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FEMS Immunol Med Microbiol. 2012 Apr;64(3):364-73. doi: 10.1111/j.1574-695X.2011.00919.x. Epub 2012 Jan 3.

Amoebal host range, host-free survival and disinfection susceptibility of environmental Chlamydiae as compared to Chlamydia trachomatis.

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STERIS SA R&D, Fontenay-aux-Roses, France.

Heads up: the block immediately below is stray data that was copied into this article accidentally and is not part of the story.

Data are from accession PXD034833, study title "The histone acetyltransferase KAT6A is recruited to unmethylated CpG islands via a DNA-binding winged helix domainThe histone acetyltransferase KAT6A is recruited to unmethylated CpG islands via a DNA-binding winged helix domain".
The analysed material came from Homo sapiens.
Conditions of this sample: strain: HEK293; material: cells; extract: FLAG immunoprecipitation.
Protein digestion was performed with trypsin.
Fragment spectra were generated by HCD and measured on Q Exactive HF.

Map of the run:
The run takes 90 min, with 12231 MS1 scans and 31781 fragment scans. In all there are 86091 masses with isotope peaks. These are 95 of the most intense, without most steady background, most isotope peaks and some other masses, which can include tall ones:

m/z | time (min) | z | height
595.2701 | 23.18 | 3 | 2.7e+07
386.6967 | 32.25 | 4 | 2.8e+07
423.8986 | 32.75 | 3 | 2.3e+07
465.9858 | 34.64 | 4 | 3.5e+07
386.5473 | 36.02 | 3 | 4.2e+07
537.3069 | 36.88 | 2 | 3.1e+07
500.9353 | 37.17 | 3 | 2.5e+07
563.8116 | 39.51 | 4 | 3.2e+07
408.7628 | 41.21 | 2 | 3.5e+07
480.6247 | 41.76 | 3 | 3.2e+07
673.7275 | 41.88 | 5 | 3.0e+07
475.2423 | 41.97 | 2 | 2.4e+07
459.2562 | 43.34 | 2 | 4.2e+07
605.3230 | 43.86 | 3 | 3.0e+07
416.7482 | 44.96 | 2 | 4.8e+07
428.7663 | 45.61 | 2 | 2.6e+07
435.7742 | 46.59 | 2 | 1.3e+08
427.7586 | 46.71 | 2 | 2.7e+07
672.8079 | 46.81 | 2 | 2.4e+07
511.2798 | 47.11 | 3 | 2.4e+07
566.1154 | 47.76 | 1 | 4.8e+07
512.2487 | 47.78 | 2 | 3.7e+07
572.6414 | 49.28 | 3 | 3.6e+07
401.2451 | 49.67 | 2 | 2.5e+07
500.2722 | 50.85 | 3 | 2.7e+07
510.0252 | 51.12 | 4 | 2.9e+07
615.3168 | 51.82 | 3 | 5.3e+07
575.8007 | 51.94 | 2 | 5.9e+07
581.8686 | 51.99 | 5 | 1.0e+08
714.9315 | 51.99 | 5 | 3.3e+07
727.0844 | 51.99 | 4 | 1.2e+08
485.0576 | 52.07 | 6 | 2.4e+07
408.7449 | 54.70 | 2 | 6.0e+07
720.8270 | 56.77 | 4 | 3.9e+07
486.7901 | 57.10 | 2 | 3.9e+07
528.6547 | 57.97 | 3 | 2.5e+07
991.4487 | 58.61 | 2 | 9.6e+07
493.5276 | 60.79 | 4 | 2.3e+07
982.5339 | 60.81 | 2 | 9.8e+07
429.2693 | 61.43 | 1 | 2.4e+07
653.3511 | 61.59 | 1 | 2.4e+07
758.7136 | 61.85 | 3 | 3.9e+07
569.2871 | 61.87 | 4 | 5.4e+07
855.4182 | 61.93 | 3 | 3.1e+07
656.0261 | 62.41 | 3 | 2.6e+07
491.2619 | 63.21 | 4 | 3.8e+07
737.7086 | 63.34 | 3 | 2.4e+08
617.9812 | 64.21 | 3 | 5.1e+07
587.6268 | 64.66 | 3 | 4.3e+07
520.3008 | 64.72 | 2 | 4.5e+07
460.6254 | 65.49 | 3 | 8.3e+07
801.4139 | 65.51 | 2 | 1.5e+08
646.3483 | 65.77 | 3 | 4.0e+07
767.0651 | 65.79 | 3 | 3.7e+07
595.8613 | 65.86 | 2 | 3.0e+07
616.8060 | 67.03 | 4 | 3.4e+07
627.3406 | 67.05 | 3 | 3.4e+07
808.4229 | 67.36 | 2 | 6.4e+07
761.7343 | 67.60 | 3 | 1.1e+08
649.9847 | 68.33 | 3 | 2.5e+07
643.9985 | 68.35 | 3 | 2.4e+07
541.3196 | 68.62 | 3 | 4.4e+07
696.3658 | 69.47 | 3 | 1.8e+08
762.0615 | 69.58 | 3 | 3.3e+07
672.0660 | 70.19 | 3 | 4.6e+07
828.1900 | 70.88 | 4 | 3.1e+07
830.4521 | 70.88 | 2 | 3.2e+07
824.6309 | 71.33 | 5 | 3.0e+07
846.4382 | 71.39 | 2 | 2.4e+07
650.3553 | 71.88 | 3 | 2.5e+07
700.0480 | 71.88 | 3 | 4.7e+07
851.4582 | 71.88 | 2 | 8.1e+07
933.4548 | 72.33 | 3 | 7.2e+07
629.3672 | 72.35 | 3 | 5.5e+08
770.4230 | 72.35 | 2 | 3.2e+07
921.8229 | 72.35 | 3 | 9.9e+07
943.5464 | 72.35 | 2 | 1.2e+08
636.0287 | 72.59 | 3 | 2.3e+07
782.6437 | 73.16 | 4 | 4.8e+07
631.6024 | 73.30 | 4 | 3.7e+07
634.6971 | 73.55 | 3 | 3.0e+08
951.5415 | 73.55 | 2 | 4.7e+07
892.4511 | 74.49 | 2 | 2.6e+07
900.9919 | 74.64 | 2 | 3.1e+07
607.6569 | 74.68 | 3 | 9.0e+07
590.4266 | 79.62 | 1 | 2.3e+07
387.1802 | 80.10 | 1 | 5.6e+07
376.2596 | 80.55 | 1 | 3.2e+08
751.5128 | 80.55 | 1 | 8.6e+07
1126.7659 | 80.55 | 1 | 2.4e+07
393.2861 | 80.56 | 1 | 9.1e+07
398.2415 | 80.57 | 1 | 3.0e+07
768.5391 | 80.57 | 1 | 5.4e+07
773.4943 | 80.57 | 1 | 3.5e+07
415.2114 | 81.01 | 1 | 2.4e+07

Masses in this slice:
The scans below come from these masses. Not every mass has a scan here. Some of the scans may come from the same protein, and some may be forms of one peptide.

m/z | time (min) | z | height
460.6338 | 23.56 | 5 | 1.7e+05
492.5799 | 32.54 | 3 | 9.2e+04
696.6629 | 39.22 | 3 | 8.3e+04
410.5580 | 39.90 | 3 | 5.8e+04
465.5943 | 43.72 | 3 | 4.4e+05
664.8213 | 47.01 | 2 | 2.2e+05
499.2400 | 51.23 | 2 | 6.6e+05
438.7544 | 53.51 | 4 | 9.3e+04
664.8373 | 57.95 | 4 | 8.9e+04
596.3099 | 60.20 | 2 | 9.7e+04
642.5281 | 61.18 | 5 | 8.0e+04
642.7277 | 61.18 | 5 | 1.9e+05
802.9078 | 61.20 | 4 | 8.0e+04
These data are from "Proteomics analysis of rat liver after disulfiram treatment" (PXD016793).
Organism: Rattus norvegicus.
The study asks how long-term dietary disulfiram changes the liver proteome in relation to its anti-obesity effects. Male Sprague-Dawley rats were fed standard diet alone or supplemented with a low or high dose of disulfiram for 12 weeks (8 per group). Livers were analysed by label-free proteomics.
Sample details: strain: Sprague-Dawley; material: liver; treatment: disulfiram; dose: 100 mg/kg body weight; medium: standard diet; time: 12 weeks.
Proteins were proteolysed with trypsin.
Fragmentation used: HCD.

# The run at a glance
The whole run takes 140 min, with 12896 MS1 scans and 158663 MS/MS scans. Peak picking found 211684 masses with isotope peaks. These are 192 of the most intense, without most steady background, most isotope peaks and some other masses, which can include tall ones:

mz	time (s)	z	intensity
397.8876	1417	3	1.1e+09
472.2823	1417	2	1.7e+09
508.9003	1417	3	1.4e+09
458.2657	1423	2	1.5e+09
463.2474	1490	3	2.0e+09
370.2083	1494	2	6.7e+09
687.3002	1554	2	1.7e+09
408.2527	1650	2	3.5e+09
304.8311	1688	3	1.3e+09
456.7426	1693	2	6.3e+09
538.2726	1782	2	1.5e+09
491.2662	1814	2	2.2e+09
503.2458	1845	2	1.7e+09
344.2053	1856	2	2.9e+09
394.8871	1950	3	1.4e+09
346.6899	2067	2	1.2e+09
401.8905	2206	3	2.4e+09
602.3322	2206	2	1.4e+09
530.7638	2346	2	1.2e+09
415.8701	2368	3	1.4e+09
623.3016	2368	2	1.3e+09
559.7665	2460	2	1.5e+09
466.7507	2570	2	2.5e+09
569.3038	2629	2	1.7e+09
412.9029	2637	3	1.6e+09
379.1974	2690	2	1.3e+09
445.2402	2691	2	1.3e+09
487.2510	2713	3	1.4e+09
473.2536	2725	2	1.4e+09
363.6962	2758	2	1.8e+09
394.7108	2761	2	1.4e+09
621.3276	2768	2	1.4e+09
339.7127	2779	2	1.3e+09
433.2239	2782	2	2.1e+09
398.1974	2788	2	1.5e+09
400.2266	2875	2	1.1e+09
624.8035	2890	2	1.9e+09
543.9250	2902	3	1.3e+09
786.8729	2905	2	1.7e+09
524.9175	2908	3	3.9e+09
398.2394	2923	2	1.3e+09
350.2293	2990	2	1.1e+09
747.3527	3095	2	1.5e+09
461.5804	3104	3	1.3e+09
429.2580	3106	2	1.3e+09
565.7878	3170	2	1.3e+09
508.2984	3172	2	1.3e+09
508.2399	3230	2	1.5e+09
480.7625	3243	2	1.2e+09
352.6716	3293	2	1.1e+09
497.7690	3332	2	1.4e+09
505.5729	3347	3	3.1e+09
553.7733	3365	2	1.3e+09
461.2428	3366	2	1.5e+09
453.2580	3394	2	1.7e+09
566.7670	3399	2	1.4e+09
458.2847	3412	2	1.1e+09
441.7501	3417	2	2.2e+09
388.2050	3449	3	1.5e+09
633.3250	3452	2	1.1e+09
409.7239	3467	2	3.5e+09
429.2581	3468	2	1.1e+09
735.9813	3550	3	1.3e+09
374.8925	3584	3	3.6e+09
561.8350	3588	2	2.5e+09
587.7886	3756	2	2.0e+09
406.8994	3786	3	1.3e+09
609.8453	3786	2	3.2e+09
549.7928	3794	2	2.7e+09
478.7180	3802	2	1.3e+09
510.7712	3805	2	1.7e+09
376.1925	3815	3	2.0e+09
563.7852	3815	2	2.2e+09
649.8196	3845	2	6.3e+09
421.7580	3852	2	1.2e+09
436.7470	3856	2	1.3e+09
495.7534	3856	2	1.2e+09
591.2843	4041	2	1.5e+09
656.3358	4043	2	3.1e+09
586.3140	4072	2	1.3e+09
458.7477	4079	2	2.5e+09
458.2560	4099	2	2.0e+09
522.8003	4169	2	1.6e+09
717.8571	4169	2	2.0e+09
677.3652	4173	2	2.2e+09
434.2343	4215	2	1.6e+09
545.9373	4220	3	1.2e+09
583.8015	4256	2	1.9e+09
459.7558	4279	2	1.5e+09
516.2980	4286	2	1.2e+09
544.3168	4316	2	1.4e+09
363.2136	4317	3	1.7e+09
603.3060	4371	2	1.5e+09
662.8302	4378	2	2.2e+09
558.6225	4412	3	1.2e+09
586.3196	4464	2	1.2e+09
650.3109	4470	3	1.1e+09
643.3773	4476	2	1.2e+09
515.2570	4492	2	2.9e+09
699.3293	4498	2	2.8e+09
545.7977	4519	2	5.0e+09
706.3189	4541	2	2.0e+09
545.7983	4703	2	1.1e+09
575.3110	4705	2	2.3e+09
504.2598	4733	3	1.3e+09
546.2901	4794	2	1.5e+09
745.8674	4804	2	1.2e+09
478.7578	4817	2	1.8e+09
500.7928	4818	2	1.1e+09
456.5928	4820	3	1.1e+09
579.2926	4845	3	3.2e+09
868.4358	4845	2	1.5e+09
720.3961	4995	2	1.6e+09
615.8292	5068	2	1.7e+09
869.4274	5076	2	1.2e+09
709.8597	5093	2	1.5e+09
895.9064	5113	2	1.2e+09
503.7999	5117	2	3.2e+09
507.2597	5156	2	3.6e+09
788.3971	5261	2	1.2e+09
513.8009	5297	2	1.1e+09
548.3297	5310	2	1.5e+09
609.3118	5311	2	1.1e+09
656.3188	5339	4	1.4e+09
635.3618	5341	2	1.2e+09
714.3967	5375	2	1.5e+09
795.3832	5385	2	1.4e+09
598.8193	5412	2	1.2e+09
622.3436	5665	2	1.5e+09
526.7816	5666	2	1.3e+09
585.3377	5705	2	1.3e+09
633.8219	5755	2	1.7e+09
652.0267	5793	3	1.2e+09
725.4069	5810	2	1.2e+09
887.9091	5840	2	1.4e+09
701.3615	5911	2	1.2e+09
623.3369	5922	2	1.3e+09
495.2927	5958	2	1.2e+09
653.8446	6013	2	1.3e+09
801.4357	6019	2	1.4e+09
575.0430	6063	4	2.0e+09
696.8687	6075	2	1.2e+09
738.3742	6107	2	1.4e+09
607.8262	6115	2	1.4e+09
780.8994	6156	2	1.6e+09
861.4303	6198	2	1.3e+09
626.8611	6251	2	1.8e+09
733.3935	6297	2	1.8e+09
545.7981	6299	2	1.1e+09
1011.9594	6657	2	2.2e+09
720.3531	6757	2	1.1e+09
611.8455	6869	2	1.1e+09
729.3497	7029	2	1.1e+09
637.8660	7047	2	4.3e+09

The term 'Chlamydia-like organisms' encompasses obligate intracellular bacterial species phylogenetically close to Chlamydiaceae. Most are associated with free-living amoebae, and several could be responsible for respiratory tract infections and abortion in human and animals. Despite increasing concern about their pathogenic role, the prevalence, biodiversity and ecology of Chlamydia-related bacteria still remain largely unknown. In this study, six members of the Chlamydiales were tested, including Parachlamydia acanthamoebae (two different strains), Protochlamydia naegleriophila, Waddlia chondrophila, Criblamydia sequanensis and Chlamydia trachomatis as a reference. Intracellular growth was tested in 11 different Acanthamoeba strains, demonstrating significant differences in host susceptibilities to infection depending on strains investigated. Survival of host-free bacteria in suspension or dried onto surfaces was also explored, demonstrating that Chlamydia-like organisms present better survival capacity than C. trachomatis. Longer survival times were observed for bacteria suspended in rich culture medium, with survivors being detected after 10 weeks incubation. We also tested susceptibility of host-free Chlamydia-like organisms to several disinfection treatments. Each chemical biocide tested reduced viability of host-free Chlamydia by more than 4 logs. Conversely, all Chlamydia-like organisms tested resisted exposure at 55 °C for 10 min, while C. trachomatis was completely inactivated.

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